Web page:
Please please please, learn to speak good english. You do not need to have an accent, but avoid the HINGLISH , learn to be clear and concise, learn to WRITE and construct correct sentences. I cannot tell you what a bad precedent it sets when you start with "Myself rahul from Mumbai". Learn the differences in the english language in the US as compared to what we speak back home. FYI, "Do the needful" does not make ANY sense out here.
The inability to communicate and write will be your biggest drawback in landing a job or doing well on your job, if you do not start on it RIGHT NOW. Language is not a subject that you can master overnight.
1. Go to public speaking classes if you have to.
2. Write, write , write, write. Write blogs, write notes on facebook if you have to , to improve the way you write.
3. For your own sake, start communicating in English. Leave your slang writing for informal chats and forums.
Be an affable human being
The corporate world, unfortunately, is no place to be yourself. You have to compose yourself with dignity and take a measured and careful approach when you speak with people. Do not get argumentative, do not come out too strong, learn the art of finding a common ground to keep up active conversation. Most importantly, DO NOT BE SHADY. Do not do or say anything that would have your integrity and ethics called into question. No "jugaads" please. No copying. Learn to do things by yourself. Be pro-active in seeking opportunities. Get onto educhat and start talking to people if that's what it takes, but get started. You have your circle of friends where you can be yourself.
Most people who are working here, will have received feedback from their interviewers after they joined and the most common feedback is "Everybody liked you". It wasn't just the technical prowess or your ace coding skills. Be accommodating, be adjusting. Be humble and down-to-earth.
There are things going on OUTSIDE the university...
...And that is where the people you want to potentially work with really are. Network , network, network. Many people get cosy on their asses and believe a 3.8 GPA will fetch them a dream job. Not always. The best opportunities are most of the times NOT ADVERTISED. In a university setting, you will have your entire batch scrambling for the same set of opportunities. You either can get caught in that and hope for the best or you can take control of your situation. Go out to conferences relevant to your field, join clubs and local chapters (if they exist). Spend the $$ required to transport you and any other associated fees. Even if you end up spending 1500$ extra, remember, the probability of landing an opportunity this way means that amount will be (conservatively) 50% of your first month's paycheck !
Networking in the real world is not an Edulix forum
Have any of you noticed, that if you have built a relationship with your seniors, they are more willing to help you out, often breaking protocol and not asking you to "please post in forums". Those who actually do this will vouch for this as true. Most of your first post is "Seniors , please evaluate my profile". That's fine here on edulix, but not in the real world.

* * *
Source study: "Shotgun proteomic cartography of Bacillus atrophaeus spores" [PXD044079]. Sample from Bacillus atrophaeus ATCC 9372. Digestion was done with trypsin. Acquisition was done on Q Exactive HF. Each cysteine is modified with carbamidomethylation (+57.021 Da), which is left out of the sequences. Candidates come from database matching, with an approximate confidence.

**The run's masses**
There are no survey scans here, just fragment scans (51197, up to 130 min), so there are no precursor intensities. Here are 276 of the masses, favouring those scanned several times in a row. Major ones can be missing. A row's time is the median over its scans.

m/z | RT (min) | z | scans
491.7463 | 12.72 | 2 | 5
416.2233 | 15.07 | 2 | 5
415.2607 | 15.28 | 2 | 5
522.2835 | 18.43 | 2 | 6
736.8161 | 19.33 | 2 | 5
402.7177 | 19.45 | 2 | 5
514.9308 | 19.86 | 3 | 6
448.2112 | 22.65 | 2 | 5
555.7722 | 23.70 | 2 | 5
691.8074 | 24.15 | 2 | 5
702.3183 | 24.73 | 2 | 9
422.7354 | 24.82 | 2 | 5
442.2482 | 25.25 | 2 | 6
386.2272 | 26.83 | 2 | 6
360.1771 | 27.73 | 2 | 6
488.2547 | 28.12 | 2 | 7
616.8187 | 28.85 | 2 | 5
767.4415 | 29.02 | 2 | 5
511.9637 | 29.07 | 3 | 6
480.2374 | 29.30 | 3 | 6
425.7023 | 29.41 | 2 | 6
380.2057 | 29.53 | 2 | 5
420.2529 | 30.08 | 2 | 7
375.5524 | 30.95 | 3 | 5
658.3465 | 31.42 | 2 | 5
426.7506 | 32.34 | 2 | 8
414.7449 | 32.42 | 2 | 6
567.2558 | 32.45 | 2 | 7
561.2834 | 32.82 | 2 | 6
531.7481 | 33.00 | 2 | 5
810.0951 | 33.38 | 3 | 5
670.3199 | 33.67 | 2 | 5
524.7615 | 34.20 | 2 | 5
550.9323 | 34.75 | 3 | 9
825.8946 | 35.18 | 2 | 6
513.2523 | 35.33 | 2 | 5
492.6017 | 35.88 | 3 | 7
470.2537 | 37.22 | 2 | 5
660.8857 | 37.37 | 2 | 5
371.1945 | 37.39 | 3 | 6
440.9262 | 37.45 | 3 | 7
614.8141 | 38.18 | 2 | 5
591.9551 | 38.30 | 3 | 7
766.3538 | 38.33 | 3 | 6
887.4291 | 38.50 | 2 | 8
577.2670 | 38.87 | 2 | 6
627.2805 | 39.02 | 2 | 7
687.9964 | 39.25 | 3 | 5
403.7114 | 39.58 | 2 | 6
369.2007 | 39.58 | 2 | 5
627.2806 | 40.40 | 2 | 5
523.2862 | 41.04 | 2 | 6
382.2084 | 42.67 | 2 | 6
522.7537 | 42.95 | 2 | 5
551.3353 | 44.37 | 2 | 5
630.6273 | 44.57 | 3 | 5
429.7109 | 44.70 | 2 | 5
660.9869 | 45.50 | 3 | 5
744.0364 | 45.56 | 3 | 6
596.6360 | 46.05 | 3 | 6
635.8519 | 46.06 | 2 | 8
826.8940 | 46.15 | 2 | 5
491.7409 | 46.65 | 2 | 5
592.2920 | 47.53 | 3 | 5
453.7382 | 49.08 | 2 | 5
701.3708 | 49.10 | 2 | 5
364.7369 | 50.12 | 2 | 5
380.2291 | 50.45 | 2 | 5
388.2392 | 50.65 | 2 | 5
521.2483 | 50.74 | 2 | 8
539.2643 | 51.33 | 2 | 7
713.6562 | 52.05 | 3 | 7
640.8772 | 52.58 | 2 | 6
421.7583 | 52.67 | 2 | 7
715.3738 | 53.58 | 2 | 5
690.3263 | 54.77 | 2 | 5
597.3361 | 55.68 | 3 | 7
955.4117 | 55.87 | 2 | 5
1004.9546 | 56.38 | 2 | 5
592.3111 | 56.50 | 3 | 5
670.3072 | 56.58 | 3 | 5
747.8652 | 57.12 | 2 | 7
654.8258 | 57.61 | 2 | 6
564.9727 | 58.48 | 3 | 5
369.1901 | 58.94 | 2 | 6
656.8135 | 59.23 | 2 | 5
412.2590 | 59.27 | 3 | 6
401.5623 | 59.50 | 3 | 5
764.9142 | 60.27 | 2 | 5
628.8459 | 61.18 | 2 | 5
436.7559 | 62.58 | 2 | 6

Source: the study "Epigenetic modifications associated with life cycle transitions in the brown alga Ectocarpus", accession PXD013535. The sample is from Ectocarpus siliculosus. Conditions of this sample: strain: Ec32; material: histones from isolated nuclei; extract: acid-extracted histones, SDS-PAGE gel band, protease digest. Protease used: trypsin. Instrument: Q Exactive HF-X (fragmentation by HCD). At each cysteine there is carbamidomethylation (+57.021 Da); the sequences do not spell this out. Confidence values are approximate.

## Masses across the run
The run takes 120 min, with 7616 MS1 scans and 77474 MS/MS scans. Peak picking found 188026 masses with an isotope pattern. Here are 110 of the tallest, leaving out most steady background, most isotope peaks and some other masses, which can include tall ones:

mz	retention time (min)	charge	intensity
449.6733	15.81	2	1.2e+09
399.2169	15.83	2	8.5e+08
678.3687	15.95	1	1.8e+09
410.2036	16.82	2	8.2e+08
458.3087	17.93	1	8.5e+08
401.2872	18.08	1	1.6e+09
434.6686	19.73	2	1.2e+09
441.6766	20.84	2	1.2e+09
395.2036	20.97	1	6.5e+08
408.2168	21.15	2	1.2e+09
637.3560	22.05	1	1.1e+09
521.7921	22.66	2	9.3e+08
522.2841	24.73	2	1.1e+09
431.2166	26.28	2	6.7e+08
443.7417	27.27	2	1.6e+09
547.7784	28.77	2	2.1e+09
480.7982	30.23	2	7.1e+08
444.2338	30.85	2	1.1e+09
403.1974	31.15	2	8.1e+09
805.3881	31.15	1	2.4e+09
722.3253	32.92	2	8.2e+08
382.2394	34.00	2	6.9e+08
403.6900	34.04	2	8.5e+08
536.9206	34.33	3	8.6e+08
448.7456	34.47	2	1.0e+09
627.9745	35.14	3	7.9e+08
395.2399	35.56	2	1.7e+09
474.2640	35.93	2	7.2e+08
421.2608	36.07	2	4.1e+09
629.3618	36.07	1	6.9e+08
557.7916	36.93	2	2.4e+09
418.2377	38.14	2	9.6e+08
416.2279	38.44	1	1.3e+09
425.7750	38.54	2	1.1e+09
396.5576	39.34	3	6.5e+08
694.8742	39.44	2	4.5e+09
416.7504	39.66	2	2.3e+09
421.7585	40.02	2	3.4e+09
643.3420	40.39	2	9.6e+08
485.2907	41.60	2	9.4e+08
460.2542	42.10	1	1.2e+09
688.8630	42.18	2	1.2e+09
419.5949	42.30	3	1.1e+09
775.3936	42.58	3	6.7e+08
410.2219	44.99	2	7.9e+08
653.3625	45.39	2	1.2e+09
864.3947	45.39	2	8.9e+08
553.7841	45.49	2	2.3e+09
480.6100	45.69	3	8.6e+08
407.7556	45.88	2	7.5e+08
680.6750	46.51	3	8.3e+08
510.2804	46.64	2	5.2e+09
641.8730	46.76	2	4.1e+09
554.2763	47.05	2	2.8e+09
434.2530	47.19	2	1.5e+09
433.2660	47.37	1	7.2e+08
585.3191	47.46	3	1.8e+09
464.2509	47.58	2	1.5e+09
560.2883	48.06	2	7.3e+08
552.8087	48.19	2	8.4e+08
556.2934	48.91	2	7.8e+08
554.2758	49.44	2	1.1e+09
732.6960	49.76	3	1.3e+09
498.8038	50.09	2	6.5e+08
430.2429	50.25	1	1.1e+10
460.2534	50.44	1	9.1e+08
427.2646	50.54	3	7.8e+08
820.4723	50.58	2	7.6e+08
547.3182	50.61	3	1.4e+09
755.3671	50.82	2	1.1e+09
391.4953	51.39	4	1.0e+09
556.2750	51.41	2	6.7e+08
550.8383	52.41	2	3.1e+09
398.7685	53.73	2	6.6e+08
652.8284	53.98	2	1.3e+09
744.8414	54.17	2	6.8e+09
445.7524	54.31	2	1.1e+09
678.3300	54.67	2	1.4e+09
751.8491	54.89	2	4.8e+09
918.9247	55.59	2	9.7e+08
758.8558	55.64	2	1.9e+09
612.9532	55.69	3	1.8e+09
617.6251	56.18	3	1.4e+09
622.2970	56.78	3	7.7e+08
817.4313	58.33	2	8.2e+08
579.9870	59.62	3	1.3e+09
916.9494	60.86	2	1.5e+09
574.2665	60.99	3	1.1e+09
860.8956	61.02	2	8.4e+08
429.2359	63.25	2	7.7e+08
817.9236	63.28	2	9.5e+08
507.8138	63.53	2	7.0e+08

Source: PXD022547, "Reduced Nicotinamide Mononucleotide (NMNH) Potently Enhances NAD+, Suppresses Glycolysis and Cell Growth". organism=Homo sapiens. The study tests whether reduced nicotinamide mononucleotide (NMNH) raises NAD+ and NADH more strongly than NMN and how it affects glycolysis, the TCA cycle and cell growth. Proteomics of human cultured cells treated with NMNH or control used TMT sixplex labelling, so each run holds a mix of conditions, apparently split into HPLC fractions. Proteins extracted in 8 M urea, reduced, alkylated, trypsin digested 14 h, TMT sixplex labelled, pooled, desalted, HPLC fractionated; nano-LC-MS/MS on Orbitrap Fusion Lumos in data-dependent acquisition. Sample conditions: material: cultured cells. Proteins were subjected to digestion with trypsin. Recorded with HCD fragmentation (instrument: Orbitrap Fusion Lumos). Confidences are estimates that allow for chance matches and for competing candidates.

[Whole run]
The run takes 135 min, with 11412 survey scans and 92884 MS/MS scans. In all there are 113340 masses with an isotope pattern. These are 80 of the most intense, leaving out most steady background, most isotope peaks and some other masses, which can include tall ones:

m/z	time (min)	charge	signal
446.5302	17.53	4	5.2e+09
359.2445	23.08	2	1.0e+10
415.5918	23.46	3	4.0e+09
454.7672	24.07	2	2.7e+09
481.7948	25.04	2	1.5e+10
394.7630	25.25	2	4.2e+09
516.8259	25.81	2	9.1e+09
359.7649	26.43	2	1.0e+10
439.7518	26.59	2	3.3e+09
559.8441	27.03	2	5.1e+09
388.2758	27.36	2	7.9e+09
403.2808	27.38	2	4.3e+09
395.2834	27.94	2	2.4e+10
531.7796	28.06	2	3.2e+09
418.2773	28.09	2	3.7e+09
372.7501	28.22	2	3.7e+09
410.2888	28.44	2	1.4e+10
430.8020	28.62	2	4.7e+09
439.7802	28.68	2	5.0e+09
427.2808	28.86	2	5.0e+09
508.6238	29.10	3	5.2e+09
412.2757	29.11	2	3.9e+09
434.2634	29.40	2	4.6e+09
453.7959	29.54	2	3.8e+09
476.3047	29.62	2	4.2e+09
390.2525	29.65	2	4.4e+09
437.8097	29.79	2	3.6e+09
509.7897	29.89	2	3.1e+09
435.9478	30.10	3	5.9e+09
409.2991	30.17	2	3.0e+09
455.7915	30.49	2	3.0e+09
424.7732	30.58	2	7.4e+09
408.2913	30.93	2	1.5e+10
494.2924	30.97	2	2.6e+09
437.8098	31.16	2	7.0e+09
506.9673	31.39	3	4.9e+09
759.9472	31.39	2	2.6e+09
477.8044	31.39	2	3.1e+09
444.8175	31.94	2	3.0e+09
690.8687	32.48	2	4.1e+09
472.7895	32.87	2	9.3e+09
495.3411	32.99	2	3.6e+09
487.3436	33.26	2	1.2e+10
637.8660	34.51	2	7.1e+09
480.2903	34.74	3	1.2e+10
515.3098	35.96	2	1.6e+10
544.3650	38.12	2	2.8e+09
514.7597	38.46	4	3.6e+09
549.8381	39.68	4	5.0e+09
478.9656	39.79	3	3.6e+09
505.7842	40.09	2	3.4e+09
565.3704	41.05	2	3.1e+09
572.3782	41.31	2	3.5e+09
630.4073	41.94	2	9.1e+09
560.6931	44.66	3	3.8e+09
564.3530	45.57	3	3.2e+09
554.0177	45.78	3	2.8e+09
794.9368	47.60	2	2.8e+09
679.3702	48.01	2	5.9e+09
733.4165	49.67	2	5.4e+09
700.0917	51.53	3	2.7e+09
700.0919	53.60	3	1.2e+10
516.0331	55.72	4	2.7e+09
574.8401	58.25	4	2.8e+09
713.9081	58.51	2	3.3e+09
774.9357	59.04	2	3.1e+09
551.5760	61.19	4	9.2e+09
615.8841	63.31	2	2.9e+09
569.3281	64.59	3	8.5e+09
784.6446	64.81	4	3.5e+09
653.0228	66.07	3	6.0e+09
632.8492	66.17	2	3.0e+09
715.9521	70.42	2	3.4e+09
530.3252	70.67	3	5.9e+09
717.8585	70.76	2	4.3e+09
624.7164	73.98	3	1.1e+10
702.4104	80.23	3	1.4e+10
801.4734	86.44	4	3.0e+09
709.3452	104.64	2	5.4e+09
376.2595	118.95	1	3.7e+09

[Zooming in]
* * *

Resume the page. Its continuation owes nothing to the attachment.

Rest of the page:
Don't approach a person with the intention of getting a job from him. If you genuinely build a relationship, trust me, out here, the job offer will come to you. You will probably meet such a person in a setting that already allows you to share your common interests. Leverage that to talk about the field , the progress, the latest news, etc. For that , you have to be on top of your game in staying current. Staying current makes you learn more. It's a win-win all the way.
LEarn how to network. Most universities will organize a networking how-to event. Make sure you are there. It may actually be more relevant to you than the database class you might have to skip.
Build a linkedin profile. Key words, tags all help you make you more visible. Linkedin is also now one of the best ways to network with people.And your linkedin profile often requires as much work as your resume and your SOP. Don't throw things in there as if it were a curry you are attempting to make for the first time. Go through iterations and see how well you do on results.
That being said, tie down access to your facebook and twitter profiles. Employers DO look you up on these sites. Nearly every single one of them will attempt to learn more about you through them. Spend some time deleting things you do not want others to see.
Not entirely relevant but still worth a mention:
Not bathing , brushing and not going through your daily bodily ablutions is a great option when you are at home. We get insanely busy and it's hard to keep up with everything you have to do. But when you step out, guys, please, as a rule, SHOWER ! I remember an incident when an email was sent out to all grad students asking them to bathe. Avoid embarrassing situations. Make time for yourself. You do not want to go speak to a professor (or worse, a recruiter) when you are reeking.
Take care and good luck people. Stay positive.